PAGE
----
The district contracts with six centers in the area, and the program always has been run in partnership with private pre-K providers.
"We anticipated back in 1999 that if we brought it in-house, all of the rules that apply to employees in terms of salaries and benefits and everything that applies in terms of working conditions, would apply in a universal pre-K situation," Casciano said.
New York State United Teachers, the state's largest teacher union, takes the position that school districts are more accountable to the public and to parents than private operators.
"The significant issue for us is private pre-K programs do not have to employ certified teachers, and parents should be concerned about pre-K programs that do not employ teachers who are certified," spokesman Carl Korn said. "All the research shows that quality pre-K programs do make a difference in the lives of young children."
Mary Fritz, director of universal prekindergarten for St. Joseph's, which also contracts with Lawrence and Patchogue, said their staff members are St. Joseph's graduates -- some with bachelor's degrees and others working on master's degrees. They have provisionary certification, and the hours they spend in the classroom lead to their permanent certification.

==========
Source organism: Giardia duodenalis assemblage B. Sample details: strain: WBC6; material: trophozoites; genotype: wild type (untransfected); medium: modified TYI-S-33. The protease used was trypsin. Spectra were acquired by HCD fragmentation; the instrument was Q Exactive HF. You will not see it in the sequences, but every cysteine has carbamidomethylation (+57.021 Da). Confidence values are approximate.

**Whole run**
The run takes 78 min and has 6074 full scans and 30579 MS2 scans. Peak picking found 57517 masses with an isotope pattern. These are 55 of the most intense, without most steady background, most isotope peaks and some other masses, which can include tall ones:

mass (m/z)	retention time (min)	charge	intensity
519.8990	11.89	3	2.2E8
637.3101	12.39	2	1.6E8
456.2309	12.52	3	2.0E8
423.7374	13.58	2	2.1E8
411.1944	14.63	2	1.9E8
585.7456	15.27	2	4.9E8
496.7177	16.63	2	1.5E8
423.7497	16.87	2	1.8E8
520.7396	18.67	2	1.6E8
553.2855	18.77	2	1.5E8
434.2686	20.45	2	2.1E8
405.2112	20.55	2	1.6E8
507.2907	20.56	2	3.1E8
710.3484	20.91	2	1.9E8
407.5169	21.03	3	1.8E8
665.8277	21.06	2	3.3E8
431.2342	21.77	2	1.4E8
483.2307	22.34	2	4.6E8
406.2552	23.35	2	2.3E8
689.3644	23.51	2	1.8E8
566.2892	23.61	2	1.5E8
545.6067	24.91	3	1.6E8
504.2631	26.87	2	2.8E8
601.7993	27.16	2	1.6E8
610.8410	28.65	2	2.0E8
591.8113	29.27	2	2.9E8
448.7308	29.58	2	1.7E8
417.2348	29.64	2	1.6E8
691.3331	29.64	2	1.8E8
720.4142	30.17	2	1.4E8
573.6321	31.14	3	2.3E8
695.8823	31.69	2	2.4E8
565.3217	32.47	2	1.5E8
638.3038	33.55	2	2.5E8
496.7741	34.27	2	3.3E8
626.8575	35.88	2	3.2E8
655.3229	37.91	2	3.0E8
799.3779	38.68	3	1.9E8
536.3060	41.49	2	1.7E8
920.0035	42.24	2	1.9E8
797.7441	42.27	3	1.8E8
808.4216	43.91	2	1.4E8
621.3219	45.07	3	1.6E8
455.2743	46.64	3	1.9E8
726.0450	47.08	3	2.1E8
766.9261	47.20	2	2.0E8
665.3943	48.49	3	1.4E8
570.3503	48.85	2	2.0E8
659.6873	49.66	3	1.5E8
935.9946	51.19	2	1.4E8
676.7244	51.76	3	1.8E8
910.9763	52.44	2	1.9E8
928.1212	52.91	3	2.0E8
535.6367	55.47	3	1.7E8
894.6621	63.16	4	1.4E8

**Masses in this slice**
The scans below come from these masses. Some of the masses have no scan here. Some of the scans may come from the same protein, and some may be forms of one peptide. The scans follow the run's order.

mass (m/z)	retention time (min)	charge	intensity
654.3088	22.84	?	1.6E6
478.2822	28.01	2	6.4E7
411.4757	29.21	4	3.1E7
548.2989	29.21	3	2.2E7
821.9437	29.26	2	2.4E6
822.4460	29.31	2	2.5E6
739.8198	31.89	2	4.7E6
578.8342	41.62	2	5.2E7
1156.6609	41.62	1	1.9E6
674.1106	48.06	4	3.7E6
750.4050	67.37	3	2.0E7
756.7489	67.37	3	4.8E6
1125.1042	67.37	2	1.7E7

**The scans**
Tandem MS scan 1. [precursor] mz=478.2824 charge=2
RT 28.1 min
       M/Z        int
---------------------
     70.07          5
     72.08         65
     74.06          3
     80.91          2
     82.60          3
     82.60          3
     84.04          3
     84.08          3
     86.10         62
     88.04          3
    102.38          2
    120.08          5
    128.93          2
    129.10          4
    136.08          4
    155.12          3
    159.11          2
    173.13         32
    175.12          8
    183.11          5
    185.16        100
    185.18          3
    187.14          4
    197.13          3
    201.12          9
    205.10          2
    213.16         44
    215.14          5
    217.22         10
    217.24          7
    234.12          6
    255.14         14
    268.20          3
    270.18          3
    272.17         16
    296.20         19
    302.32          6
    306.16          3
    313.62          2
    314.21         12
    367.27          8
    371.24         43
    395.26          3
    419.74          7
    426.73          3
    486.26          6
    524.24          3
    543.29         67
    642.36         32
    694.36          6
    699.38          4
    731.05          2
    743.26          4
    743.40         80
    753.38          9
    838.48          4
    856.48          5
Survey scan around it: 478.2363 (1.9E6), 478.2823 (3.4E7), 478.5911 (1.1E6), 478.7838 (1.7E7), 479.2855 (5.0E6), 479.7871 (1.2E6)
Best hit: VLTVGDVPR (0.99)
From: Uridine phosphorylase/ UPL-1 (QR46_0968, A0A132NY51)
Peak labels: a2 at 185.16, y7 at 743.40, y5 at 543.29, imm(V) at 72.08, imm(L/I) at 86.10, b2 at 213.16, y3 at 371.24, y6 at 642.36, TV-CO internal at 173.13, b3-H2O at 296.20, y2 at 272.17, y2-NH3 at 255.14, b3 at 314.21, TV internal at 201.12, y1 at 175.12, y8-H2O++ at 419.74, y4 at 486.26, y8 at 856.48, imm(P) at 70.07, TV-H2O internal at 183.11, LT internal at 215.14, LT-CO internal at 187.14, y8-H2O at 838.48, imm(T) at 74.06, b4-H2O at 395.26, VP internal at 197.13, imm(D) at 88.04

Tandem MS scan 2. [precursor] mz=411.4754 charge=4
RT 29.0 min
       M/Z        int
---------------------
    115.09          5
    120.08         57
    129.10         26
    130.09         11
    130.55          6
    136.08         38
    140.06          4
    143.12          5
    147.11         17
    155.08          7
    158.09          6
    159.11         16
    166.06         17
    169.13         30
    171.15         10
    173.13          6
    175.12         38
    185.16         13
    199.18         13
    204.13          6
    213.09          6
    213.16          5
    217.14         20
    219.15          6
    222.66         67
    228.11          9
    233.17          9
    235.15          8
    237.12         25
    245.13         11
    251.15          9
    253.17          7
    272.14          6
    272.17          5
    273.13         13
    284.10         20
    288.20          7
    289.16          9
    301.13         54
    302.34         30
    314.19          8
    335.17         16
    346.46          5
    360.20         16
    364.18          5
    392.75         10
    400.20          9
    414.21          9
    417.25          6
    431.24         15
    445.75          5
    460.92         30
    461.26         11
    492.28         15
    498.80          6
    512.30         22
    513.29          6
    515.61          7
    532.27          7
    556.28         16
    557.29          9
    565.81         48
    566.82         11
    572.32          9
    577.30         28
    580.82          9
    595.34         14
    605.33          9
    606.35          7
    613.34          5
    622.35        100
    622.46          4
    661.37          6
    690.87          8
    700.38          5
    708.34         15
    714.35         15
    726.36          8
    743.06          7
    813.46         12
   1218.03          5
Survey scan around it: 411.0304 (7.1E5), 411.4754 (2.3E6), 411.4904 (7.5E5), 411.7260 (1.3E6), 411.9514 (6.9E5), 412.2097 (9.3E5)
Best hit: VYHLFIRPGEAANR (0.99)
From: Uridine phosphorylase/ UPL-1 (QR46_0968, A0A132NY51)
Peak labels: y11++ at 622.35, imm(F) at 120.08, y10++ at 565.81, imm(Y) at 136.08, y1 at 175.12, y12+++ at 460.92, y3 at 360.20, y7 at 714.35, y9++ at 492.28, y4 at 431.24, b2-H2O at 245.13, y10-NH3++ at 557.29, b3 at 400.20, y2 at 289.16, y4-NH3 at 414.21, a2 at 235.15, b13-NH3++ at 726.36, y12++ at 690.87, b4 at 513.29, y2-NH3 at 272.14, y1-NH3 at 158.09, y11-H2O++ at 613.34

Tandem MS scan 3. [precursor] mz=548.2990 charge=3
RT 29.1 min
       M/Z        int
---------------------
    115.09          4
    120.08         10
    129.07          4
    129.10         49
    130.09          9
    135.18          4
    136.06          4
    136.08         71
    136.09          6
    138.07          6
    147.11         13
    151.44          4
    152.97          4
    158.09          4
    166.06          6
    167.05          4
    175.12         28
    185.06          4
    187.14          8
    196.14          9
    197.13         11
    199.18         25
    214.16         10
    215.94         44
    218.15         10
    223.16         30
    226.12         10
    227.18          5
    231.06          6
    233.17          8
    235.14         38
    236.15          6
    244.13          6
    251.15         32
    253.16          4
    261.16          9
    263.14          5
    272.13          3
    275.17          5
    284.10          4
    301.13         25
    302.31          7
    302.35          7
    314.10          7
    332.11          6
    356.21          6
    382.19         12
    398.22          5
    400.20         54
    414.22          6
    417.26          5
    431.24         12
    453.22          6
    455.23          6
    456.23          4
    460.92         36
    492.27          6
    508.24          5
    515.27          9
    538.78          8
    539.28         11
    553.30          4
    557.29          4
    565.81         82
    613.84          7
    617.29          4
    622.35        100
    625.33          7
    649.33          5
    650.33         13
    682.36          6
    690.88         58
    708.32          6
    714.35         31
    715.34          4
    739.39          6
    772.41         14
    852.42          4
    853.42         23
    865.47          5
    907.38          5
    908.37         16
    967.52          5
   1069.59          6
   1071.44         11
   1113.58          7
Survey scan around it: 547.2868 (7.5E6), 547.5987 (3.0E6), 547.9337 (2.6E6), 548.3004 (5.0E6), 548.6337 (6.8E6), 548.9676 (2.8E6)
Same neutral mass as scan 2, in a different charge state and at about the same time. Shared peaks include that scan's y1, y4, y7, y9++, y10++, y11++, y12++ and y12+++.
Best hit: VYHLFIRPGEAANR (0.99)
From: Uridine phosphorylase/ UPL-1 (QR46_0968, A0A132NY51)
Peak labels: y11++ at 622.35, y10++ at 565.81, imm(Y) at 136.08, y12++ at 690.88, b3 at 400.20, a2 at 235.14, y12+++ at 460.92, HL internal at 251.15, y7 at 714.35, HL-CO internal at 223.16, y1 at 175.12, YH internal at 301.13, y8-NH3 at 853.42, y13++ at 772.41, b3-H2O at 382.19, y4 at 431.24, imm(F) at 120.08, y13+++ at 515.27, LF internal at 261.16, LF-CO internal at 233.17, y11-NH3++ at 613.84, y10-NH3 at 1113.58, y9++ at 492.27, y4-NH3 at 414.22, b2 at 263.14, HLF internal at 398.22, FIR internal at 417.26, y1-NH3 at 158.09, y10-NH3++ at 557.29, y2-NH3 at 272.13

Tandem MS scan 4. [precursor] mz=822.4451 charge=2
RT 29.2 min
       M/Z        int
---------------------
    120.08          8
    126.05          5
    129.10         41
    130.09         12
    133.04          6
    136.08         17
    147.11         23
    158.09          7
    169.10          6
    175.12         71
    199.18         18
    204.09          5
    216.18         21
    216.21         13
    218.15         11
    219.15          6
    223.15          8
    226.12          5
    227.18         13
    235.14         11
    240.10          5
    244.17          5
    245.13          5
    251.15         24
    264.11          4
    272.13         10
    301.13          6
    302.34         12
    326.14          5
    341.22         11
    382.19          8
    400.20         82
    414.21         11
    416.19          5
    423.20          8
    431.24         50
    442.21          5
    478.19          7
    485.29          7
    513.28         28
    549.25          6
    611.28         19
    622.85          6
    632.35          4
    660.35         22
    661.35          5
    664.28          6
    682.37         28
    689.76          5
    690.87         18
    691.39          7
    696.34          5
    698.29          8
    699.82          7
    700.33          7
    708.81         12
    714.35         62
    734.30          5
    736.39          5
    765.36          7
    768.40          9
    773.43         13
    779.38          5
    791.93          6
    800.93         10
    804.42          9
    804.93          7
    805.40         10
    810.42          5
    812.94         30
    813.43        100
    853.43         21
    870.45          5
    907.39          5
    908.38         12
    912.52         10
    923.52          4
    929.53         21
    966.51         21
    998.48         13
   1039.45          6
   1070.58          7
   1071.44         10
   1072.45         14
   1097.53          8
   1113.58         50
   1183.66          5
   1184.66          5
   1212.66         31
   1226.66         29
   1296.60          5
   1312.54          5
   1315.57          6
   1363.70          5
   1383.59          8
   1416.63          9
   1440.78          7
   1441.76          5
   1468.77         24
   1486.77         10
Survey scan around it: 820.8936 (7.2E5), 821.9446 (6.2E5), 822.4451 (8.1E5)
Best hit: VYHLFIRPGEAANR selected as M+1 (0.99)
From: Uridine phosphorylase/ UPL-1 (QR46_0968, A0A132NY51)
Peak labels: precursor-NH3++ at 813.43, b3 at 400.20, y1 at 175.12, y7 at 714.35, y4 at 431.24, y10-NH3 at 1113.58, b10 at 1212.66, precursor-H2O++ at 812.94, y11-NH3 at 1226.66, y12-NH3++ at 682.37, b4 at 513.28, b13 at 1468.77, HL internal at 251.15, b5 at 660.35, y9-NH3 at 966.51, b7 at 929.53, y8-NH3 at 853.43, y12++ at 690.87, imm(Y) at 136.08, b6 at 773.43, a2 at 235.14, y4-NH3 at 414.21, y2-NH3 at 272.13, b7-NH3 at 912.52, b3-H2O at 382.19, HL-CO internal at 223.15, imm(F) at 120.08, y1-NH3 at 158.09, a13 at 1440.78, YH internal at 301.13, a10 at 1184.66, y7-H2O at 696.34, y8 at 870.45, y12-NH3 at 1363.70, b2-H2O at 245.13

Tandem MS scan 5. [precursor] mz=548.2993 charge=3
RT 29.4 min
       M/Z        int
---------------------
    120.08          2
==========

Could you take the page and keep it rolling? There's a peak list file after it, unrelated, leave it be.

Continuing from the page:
"We follow all of the requirements of New York State and we are heavily now into Common Core," she said, referring to the new, more rigorous Common Core academic standards. "They all have two certified teachers in the classroom. The legislation, the regulations demand every classroom must have a teacher and a teacher assistant, and we go beyond that."
Fritz said St. Joseph's will not supply programs in a district if it means teachers will lose jobs. Rather, any affected tenured teachers are shifted to other positions in the district.
Casciano said they make sure their private operators follow Common Core and that the content of early childhood education is sound.
"We are looking to make sure they are ready for kindergarten," he said, adding that pre-K "provides the opportunity for all students to be successful when they eventually enter school."